• United States



In an Orange State of Mind

Oct 01, 20049 mins
Critical InfrastructureIT Leadership

Yeah, I know this column is supposed to be anonymous, but it’s important for you to know that I work in one of the terror capitals of the world, New York City, especially since this column is about how CSOs should be responding to terrorist alerts. It’s sort of like knowing that Batman works in Gotham City without knowing that the Bat Cave is under Bruce Wayne’s mansion.

In New York there are Orange days, and then there are really dazzlingly bright, all-you-can-see-or-read-about-in-the-news Orange days. That’s because the city has been under an orange or elevated warning level ever since Sept. 11, 2001. The Department of Homeland Security doesn’t want to lower it because that might be construed as being lax on terrorism. Yet they don’t want to raise it to red when they have warnings of an attack because that might be viewed as being too alarmist. In New York, being alarmist means you scare the markets, which means you make lots of rich people lose money, which makes them very unhappy, which means please, don’t do that anymore – or else. So, I chug along to work every day in a perpetually Orange city.

For this column, let’s depart from the standard “this is what you must do to guard against terrorism,” which I’m guessing you’ve already heard many times before. Instead, I’d like to examine the broader implications that a perpetually Orange state has had on people’s daily lives and on the body politic. What’s more, given those changes, what challenges does this present for security officers?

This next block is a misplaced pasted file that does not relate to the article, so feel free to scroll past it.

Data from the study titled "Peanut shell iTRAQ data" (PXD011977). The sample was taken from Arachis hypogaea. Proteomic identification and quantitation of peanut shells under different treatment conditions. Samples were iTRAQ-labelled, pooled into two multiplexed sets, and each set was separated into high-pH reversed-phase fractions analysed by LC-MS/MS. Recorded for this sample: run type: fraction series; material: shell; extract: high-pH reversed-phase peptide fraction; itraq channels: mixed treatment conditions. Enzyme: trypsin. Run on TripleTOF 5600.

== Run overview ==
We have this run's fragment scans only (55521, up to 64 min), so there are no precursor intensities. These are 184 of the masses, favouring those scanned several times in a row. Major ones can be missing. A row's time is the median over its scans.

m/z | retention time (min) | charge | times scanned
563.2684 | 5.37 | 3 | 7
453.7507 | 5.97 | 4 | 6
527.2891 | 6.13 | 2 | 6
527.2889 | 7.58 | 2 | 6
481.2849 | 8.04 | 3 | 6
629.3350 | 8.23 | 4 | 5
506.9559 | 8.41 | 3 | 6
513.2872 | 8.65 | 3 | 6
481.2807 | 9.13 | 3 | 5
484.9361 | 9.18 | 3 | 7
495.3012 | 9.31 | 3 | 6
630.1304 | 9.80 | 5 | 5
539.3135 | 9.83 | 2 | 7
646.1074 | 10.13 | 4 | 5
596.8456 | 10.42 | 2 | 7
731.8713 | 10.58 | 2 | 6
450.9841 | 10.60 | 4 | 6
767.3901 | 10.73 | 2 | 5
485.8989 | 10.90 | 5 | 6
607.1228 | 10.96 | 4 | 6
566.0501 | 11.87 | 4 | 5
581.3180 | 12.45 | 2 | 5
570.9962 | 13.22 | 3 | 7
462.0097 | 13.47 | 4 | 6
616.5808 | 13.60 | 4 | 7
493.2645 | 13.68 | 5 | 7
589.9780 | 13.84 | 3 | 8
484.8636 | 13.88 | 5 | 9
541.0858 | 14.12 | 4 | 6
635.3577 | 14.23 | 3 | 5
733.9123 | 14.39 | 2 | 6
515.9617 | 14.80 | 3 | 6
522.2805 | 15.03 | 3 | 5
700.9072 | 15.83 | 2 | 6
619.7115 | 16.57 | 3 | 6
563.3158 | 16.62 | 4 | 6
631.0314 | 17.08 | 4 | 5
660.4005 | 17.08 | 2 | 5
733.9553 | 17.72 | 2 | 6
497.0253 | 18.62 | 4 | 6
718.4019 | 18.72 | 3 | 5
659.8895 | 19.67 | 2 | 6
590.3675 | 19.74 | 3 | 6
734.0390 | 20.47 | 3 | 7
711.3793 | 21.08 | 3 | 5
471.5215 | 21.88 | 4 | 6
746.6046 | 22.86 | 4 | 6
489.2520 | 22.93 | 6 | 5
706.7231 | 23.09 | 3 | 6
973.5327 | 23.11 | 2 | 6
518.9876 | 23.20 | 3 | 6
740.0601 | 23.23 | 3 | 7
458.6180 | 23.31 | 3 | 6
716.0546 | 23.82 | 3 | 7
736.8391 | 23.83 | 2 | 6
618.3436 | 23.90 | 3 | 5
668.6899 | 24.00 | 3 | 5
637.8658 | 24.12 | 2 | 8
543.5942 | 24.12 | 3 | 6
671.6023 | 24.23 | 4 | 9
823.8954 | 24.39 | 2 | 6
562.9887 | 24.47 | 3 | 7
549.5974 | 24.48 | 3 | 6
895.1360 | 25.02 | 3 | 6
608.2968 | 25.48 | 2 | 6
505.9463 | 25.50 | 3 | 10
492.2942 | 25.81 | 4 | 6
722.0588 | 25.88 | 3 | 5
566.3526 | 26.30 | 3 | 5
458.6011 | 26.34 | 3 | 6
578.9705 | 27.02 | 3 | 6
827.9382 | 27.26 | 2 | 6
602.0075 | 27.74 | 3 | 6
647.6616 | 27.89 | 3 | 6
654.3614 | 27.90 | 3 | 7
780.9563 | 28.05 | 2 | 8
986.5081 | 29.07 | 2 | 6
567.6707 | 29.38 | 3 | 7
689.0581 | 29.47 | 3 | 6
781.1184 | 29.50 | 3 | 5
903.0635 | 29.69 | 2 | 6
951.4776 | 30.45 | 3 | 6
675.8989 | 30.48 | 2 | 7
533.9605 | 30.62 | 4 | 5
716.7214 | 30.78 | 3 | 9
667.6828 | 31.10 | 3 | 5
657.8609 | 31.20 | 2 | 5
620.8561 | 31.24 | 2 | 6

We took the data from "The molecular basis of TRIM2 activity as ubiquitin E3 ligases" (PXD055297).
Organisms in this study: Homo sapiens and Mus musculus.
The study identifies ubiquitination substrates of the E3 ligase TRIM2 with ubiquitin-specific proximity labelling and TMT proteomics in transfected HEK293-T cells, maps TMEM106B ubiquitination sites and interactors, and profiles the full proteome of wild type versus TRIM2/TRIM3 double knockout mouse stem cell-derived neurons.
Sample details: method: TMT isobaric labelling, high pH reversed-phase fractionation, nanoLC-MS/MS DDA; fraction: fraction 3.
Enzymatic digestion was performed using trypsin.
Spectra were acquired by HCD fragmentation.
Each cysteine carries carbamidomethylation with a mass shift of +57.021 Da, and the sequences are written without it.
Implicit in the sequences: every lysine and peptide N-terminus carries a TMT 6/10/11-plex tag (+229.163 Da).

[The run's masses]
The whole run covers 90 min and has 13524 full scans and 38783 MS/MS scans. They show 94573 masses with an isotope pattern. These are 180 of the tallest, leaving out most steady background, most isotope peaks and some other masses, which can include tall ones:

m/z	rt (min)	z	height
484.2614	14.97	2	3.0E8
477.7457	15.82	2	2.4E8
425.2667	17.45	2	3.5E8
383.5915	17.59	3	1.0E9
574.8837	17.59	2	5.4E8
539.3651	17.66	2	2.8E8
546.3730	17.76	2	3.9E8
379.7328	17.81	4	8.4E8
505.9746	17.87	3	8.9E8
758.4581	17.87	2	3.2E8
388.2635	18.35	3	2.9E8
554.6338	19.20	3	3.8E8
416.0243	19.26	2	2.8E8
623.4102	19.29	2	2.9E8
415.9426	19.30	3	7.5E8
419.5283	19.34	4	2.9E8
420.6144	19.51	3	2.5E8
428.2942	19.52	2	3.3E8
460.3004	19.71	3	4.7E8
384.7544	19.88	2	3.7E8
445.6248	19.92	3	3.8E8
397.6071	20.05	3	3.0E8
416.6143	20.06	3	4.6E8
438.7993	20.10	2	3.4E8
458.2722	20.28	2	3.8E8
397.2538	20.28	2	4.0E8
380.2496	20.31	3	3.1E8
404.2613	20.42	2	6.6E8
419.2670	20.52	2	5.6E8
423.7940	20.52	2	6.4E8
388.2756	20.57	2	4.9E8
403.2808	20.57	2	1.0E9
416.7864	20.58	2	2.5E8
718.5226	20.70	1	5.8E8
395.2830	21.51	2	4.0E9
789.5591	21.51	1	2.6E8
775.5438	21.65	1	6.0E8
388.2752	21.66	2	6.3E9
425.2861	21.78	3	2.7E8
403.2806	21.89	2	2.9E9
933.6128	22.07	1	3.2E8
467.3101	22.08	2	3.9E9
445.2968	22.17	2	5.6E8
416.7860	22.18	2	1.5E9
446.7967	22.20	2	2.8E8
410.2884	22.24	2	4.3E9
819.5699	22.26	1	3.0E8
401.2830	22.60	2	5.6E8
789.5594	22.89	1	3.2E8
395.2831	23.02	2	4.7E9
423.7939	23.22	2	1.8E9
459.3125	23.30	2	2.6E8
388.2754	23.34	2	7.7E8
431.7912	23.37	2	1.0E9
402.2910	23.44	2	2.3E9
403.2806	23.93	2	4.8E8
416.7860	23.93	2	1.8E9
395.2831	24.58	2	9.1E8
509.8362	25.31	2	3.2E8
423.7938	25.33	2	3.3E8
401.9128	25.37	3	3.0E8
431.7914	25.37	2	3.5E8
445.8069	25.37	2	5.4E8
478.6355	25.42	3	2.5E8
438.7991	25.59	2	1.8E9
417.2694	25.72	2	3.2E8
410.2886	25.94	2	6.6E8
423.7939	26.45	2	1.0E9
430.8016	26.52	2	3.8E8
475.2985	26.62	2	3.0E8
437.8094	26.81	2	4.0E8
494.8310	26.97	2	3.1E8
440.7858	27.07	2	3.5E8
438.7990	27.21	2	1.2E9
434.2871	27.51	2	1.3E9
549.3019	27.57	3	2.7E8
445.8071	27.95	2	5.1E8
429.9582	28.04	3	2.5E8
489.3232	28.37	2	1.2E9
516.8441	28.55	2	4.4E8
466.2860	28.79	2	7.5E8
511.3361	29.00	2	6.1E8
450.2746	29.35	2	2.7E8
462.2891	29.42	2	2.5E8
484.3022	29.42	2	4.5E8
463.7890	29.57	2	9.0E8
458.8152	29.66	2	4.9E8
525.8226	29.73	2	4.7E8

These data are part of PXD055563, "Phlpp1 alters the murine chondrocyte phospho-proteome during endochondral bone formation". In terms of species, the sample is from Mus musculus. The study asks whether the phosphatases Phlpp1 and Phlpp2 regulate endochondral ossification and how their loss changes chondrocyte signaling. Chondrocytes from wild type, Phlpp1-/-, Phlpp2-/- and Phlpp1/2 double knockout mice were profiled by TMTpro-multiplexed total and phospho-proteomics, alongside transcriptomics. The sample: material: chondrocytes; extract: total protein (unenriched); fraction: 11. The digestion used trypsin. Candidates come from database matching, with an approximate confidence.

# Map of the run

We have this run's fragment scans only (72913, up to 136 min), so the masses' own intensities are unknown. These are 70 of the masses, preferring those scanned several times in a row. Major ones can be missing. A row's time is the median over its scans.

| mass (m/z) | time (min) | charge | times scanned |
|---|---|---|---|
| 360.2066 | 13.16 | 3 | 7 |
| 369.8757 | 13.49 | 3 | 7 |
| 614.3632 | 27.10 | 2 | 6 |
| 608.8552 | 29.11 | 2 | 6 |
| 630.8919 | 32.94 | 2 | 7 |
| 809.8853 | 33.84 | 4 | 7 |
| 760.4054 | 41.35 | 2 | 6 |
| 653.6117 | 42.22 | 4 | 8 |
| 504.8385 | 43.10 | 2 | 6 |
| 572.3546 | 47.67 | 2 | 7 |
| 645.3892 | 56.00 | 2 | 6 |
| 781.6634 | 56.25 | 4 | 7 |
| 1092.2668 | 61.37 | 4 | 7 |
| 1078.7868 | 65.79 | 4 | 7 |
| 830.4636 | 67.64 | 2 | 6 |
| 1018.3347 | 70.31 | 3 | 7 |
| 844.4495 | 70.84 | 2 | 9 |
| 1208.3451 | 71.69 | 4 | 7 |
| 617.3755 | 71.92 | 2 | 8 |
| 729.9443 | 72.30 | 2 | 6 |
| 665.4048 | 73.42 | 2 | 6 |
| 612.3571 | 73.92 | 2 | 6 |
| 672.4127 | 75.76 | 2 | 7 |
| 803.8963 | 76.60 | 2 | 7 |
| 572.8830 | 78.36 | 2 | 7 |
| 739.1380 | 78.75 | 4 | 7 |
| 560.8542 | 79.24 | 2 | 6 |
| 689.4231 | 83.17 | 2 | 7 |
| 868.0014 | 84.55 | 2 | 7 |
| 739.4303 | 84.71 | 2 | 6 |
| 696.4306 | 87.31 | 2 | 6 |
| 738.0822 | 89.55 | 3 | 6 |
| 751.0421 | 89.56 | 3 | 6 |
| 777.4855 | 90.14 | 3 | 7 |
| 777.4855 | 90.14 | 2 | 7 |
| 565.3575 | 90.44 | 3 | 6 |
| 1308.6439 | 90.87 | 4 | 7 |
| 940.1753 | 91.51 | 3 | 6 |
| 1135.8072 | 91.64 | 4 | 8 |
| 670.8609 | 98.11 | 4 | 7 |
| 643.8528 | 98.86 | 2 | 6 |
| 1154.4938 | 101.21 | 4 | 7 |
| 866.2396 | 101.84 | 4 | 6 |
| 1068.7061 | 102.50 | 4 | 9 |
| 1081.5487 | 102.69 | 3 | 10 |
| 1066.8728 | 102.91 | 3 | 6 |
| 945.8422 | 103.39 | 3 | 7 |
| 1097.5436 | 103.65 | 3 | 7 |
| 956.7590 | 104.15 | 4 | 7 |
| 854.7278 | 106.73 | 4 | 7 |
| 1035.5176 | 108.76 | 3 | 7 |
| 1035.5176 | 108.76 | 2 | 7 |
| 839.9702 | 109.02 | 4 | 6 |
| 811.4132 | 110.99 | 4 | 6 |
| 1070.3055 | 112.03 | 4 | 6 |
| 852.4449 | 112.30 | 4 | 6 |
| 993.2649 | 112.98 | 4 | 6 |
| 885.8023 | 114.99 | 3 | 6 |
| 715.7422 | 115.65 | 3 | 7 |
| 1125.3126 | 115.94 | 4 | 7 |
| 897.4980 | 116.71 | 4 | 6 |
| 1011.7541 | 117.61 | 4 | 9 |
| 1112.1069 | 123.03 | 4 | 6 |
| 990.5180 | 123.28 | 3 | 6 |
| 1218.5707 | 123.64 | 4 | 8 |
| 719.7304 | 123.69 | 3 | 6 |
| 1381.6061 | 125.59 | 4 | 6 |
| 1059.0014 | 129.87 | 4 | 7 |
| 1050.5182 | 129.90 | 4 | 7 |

First, 9/11 and the Iraqi war have caused a definite change in attitudes toward the military. Historically, Americans have feared a large standing army. The founding fathers suffered under the abuses of the British occupation army, and as a result they wrote into the Bill of Rights provisions against the abuses of forced quartering (Third Amendment), unreasonable search and seizure (Fourth Amendment), and cruel and unusual punishment (Eighth Amendment).

Article 1, Section 8 of the U.S. Constitution makes provisions for Congress to “raise and support armies” but to “provide and maintain a Navy”a subtle but important distinction. The thinking was that an army was something needed only in times of war or national crisis and that it was to be disbanded whenever that time passed. A large standing army was thought to be a threat to democracy because of the potential for establishing a military dictatorship. A navy, on the other hand, was assumed to always be needed to defend American shores from potential invasion. Because navies would be away at sea, they were presumably less of a threat to the democratically elected government.

Now however, Americans have lost that innate fear of the military. Today the major political parties and candidates fall all over themselves seeking to show who would be stronger in fighting terrorism or supporting the military. When I go to work in the morning, I see scores of soldiers with M16s and bomb-sniffing dogs. I see them in the train station, on the subways and patrolling the sidewalks outside of “high value target” financial services institutions like the one that employs me. They have become accepted as part of the everyday backdrop of life in New York City, just like the leaflet distributors, sidewalk vendors and the homeless sleeping on heating grates.